When you execute a will, your intent is to express your final wishes so that they are carried out when you’re gone. What you don’t want is your beneficiaries fighting or challenging your will, and thereby frustrating your wishes in the process. To prevent this, you may consider adding a no-contest clause — but will it work?
What is a no-contest clause?
The idea behind a no-contest clause is straightforward. It is designed to deter challenges to a will. It typically includes language which automatically disinherits a beneficiary if they choose to challenge the will.
For instance, let’s say you leave a sum of money to a relative but that relative decides to challenge the will and the inheritance they’ve been bequeathed. According to the no-contest clause, their inheritance is automatically revoked and they will receive nothing.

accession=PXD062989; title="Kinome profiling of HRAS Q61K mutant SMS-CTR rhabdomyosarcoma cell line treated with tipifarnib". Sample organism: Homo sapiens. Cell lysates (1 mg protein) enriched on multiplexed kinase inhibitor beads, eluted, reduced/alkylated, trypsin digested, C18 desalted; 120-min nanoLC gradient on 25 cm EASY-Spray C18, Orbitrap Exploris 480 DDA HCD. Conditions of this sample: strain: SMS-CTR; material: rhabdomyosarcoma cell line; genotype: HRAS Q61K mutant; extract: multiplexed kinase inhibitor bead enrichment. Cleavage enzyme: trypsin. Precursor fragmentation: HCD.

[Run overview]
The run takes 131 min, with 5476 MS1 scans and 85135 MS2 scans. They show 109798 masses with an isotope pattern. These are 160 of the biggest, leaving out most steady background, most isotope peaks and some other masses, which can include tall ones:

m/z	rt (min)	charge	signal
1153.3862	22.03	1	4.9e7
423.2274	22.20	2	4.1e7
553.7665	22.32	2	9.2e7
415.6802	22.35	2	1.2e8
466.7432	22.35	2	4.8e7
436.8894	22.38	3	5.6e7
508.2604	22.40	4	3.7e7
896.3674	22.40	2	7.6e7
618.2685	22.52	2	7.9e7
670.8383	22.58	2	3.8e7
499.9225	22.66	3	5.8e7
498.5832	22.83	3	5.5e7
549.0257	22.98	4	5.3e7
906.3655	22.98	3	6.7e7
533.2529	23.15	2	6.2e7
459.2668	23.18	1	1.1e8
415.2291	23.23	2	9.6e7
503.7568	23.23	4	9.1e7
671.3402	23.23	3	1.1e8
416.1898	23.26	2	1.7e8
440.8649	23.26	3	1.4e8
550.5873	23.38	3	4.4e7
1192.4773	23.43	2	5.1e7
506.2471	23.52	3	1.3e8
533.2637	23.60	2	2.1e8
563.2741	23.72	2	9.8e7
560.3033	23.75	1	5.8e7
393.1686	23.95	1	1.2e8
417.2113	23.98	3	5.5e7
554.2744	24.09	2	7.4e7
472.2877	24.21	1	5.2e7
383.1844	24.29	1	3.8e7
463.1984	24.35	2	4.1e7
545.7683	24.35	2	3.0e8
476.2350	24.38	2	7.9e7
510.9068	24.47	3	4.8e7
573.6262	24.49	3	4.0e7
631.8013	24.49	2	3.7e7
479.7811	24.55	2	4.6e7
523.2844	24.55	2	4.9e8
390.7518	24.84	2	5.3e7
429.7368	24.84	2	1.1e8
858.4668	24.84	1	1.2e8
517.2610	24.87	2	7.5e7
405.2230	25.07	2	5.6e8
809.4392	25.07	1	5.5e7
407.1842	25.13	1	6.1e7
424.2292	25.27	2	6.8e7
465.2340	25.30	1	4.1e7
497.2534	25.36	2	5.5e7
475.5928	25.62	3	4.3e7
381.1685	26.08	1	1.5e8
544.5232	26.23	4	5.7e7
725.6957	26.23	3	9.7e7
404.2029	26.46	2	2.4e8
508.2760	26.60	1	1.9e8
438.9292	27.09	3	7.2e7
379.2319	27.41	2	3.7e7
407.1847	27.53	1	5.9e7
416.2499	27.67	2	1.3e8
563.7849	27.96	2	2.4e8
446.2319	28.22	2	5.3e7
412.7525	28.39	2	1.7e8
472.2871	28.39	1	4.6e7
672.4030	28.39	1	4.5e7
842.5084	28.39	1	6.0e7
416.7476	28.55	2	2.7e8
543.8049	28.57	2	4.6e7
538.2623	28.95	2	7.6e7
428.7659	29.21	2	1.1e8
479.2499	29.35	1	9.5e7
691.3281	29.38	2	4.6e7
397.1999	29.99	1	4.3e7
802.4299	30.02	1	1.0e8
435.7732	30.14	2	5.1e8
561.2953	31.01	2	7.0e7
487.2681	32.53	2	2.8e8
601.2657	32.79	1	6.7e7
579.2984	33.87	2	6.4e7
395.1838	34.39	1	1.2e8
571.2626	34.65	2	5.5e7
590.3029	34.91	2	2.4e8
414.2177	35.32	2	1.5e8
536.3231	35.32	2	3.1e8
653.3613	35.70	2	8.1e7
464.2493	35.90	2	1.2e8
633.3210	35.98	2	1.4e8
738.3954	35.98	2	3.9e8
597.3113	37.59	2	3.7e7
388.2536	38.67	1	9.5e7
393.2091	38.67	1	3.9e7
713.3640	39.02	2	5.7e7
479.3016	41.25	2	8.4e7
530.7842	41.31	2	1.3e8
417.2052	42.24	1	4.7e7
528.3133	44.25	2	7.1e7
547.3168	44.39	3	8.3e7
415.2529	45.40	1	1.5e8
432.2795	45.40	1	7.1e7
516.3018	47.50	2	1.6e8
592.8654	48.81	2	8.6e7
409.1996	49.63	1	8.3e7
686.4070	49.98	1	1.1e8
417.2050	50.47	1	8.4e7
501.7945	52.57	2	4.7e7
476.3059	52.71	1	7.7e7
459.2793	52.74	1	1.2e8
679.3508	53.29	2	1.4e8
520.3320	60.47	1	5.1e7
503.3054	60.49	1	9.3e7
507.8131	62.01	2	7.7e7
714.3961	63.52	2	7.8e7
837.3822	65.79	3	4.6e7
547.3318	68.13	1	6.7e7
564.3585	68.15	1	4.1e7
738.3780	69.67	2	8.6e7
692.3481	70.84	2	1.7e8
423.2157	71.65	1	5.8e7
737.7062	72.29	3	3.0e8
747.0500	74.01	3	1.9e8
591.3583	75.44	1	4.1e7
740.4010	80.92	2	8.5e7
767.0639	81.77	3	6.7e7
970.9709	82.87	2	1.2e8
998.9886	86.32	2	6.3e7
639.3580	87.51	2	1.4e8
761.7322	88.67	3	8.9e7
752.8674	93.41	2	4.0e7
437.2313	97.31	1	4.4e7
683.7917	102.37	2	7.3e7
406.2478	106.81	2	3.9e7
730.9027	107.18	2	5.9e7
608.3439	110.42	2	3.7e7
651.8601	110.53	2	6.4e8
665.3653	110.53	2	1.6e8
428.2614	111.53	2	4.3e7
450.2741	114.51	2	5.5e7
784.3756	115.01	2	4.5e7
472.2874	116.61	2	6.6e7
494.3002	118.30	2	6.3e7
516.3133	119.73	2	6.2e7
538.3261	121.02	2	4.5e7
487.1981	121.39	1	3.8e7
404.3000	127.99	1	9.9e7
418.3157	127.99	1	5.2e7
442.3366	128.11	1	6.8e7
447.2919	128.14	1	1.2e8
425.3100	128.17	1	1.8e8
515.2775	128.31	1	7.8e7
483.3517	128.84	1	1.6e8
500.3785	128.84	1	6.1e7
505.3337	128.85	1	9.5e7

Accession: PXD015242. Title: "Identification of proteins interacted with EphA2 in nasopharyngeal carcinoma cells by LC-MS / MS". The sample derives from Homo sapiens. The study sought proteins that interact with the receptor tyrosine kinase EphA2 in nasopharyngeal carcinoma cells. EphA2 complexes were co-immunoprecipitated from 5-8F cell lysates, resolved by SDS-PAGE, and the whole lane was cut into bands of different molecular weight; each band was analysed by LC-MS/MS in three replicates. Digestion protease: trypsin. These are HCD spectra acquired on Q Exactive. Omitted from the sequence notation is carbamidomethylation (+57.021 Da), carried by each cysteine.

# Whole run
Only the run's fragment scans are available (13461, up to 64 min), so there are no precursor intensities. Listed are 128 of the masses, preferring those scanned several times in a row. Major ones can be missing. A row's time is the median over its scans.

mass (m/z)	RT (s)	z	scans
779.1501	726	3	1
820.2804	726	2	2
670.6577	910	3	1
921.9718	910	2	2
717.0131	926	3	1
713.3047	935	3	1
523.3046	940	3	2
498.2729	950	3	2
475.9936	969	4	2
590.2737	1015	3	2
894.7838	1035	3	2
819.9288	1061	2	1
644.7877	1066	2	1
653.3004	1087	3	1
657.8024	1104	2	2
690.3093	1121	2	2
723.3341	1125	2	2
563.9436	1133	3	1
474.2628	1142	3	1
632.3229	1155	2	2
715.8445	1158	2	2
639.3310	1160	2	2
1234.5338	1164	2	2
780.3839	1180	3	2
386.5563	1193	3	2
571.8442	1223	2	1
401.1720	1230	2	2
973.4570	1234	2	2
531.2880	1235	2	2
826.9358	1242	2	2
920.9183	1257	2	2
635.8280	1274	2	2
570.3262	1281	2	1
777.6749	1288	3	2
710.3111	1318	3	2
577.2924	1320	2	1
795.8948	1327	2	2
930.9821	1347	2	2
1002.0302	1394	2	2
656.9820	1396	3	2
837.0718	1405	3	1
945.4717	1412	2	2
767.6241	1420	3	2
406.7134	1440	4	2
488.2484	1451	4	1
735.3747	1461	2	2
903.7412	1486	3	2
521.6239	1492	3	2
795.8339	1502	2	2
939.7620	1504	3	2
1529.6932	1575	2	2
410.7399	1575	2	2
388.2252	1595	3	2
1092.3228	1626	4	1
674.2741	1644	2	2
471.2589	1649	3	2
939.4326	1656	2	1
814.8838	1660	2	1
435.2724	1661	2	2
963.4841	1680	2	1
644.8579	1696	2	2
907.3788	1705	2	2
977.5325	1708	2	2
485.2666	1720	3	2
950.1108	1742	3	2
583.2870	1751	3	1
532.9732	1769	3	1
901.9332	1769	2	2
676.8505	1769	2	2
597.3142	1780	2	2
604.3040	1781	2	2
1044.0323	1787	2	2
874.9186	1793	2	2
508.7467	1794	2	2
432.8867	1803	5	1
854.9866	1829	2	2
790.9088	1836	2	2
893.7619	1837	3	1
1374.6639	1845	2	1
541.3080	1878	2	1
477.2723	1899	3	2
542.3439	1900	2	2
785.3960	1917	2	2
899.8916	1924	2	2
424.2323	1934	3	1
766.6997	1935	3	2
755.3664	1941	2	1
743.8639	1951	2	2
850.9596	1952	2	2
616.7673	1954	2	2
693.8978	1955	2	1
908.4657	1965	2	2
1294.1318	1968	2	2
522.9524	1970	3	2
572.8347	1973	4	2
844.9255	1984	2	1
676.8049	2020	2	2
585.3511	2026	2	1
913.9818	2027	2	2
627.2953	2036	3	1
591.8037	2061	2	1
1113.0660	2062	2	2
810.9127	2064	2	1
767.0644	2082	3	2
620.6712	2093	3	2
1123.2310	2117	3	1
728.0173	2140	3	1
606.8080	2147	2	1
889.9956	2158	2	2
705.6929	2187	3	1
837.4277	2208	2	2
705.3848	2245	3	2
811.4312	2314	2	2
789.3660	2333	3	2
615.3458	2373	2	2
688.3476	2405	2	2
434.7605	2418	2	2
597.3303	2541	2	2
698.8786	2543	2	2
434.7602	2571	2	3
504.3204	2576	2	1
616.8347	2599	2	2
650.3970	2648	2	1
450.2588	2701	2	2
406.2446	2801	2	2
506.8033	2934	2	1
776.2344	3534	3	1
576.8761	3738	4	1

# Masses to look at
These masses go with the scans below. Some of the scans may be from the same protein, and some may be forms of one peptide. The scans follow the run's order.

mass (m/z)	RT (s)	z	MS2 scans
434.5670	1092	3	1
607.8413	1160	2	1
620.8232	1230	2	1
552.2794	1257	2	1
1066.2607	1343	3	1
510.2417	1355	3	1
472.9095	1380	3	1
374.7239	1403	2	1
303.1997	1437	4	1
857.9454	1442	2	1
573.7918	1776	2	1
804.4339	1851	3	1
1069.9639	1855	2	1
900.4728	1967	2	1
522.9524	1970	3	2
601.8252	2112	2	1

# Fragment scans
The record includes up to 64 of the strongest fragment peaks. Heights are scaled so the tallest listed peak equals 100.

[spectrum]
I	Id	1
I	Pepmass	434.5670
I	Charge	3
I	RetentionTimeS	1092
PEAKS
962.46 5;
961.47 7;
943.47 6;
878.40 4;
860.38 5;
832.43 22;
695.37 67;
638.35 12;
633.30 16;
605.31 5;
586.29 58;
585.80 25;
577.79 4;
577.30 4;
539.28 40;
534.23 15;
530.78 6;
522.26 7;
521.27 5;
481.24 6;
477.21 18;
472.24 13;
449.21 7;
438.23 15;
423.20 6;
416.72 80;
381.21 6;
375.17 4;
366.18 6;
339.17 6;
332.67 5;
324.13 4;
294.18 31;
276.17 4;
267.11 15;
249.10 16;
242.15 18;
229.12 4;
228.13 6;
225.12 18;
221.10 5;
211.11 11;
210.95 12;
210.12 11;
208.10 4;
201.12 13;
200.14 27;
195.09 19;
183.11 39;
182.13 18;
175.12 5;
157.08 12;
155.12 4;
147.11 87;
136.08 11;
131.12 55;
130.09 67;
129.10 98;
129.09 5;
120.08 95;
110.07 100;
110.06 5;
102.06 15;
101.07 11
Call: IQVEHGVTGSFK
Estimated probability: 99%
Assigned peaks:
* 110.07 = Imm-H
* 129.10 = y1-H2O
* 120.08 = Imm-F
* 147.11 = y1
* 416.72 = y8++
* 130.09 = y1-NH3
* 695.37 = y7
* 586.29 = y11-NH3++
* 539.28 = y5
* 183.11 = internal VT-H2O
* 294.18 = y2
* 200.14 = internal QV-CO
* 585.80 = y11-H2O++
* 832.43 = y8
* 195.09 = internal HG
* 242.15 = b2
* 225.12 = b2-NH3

Is the clause always effective?
The short is answer is, no, it’s not. First of all, a no-contest clause only operates against named beneficiaries. Anyone not already named in the will has nothing to fear from the provision, since they are already in a position to receive nothing.
Perhaps more importantly, New Jersey limits the effect of the clause by statute. Even if it’s a named beneficiary who brings a challenge, if that challenge is supported by probable cause, the law will not enforce the no-contest clause. This means that, if the challenge is brought in good faith and there is some evidence to believe the challenge is valid, the no-contest clause has no impact.
Additionally, the language of a no-contest clause can be critical. A provision which is vaguely written will likely not be enforced by the court. No-contest clauses are not worthless, but they do have limits. If you think it’s appropriate for your will, seek the assistance of a professional who is experienced in New Jersey estate planning.